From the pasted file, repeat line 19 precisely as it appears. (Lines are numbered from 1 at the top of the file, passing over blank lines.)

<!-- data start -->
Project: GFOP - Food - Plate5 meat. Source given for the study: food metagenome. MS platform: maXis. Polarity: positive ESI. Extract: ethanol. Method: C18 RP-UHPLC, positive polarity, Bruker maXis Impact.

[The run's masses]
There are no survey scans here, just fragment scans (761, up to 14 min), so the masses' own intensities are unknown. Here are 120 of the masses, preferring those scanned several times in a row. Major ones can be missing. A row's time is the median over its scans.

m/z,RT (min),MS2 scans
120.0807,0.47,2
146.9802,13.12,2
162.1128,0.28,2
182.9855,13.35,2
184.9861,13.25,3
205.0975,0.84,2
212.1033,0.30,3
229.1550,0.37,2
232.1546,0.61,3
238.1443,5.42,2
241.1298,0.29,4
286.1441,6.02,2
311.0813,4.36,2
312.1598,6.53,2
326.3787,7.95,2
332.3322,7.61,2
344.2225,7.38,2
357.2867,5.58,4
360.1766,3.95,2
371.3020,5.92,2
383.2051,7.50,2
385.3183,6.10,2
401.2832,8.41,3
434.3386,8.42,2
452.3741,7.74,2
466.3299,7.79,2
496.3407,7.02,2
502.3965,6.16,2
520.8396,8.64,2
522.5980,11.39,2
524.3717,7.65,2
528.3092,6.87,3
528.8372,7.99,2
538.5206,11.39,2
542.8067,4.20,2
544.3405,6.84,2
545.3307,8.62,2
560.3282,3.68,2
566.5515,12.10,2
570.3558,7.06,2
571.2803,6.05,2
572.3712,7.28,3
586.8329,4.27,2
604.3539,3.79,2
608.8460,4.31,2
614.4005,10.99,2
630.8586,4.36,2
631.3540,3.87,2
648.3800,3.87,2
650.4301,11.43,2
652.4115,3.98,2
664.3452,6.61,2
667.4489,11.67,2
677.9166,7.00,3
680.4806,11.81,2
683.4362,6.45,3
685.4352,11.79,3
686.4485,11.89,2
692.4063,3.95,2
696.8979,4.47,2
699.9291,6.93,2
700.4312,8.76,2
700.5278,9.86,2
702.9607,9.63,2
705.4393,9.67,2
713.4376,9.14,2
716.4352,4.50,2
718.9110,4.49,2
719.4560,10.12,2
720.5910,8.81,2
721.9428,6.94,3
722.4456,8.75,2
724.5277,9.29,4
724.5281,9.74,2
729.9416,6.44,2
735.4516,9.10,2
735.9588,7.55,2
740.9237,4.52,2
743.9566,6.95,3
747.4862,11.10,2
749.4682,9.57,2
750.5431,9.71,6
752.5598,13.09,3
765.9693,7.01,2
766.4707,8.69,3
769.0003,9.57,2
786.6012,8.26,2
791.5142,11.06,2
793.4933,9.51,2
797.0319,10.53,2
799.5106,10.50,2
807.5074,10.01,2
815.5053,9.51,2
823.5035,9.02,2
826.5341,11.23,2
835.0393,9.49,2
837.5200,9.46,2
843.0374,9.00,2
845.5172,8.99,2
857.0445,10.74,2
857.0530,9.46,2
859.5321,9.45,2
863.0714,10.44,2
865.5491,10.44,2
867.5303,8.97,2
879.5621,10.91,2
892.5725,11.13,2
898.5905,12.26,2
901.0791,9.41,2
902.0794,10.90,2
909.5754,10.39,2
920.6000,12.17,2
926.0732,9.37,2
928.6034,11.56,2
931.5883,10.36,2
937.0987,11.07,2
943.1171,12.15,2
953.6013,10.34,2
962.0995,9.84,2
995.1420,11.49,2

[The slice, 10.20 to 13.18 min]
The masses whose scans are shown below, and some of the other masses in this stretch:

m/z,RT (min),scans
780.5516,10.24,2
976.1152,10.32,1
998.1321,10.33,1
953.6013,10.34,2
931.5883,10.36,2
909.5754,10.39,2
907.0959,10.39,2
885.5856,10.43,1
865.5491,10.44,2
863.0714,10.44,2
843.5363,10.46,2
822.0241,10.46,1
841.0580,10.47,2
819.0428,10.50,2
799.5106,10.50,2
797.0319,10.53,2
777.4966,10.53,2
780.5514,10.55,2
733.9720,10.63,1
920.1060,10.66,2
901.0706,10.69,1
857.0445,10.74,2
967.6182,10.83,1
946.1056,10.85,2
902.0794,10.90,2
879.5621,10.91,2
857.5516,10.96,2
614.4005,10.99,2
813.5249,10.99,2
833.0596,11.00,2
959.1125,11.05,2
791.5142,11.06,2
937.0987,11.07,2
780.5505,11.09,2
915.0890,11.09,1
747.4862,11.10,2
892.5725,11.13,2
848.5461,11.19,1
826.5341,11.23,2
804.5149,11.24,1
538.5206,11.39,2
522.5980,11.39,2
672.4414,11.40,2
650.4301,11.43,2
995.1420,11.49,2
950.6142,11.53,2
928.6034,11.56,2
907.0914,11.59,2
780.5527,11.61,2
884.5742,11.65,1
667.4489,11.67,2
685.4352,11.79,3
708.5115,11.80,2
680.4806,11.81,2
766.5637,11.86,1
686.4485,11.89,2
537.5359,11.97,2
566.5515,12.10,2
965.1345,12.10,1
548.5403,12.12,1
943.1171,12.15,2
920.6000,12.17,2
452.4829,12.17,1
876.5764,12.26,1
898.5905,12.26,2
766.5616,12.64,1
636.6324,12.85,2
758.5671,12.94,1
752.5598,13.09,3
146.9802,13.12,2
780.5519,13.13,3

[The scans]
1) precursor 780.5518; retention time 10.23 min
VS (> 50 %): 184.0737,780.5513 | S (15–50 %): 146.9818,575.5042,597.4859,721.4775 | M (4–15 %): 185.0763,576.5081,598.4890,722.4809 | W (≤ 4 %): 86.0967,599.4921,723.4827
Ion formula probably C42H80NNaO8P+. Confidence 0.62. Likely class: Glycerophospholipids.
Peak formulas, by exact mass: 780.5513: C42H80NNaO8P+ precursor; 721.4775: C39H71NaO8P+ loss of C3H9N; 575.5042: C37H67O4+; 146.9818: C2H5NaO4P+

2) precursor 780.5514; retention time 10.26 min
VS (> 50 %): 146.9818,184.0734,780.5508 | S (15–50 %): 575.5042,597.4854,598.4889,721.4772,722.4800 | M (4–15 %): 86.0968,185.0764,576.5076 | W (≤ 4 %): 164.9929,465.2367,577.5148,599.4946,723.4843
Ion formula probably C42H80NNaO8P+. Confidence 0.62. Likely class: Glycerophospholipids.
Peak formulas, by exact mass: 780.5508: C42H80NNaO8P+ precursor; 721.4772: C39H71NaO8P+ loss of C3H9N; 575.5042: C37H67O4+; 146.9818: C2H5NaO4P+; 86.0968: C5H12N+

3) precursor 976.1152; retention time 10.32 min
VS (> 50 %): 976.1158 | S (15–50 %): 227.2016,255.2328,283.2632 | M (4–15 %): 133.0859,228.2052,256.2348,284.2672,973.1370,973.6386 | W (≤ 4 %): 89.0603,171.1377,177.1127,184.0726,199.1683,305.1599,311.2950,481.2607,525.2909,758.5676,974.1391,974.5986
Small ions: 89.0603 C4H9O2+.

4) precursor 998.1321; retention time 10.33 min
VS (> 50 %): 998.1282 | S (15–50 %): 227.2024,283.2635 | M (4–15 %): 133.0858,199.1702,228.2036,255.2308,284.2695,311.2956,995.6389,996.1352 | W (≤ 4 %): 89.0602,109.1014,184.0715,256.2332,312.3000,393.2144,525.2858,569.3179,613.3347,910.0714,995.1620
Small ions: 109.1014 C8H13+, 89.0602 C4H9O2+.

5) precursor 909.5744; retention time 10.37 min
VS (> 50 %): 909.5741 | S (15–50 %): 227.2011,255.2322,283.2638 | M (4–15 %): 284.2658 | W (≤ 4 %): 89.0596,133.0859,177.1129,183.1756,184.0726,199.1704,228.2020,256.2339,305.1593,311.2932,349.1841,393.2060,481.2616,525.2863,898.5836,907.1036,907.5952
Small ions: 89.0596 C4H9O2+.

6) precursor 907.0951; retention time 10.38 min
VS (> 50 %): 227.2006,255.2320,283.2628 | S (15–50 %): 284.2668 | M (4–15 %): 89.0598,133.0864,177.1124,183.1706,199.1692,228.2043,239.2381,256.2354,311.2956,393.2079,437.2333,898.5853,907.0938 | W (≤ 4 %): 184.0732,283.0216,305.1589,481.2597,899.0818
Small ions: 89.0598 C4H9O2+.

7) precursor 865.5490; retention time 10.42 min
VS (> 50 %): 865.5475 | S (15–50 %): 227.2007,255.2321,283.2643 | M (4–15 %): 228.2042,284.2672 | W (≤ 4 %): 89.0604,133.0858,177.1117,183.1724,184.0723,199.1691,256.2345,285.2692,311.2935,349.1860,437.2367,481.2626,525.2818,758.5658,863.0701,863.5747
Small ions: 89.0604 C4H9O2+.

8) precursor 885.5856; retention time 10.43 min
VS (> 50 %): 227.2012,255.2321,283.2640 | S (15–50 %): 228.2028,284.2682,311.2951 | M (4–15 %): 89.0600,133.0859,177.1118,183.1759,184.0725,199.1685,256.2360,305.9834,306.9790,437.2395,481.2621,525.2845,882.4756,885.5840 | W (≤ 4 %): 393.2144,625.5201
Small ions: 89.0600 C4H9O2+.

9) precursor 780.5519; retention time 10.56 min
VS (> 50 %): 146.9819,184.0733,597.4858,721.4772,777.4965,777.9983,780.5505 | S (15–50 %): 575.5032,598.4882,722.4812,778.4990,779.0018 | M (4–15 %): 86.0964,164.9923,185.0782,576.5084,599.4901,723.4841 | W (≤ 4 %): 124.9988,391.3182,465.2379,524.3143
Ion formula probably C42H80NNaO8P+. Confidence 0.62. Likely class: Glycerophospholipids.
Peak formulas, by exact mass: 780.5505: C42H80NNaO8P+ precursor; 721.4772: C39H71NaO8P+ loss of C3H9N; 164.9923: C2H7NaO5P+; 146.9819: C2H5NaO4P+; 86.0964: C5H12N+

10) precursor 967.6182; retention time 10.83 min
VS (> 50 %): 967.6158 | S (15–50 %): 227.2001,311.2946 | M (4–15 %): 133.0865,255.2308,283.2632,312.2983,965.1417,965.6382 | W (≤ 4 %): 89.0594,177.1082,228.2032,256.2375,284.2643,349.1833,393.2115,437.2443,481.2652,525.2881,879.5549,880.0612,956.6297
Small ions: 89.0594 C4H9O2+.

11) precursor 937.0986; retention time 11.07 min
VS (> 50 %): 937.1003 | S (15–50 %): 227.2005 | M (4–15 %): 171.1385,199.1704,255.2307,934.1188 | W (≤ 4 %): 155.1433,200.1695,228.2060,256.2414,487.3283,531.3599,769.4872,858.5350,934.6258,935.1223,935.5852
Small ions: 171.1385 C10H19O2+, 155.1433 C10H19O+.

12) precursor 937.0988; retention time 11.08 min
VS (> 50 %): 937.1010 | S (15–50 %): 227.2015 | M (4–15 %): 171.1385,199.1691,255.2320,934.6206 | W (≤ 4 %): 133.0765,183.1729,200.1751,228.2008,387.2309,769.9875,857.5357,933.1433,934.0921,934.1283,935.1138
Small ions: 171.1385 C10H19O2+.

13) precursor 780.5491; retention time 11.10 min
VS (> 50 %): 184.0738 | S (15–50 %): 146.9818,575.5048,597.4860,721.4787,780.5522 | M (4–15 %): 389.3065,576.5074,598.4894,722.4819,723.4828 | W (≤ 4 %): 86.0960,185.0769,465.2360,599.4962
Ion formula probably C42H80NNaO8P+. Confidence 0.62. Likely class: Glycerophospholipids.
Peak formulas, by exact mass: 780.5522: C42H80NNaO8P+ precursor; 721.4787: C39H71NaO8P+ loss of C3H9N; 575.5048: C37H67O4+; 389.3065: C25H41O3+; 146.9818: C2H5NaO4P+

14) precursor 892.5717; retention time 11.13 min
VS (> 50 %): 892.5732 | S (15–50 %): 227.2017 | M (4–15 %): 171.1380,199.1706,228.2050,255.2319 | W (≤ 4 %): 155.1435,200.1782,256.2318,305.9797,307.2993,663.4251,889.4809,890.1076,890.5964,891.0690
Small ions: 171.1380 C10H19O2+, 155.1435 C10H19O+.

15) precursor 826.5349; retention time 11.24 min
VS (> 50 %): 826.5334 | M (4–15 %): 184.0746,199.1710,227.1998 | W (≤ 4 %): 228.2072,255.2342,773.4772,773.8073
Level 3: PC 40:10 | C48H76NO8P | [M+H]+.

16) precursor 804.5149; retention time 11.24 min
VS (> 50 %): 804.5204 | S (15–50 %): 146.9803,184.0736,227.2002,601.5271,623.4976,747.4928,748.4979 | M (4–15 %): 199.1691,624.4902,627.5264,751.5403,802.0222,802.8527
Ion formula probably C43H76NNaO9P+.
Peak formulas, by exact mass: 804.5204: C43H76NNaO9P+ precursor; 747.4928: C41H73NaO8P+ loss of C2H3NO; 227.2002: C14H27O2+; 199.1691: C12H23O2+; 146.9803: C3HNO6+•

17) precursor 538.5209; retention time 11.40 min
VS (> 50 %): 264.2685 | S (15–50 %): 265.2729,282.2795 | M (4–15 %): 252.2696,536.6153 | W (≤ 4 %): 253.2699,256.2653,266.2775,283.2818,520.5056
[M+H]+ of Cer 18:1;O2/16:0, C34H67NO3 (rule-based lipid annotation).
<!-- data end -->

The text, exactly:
326.3787,7.95,2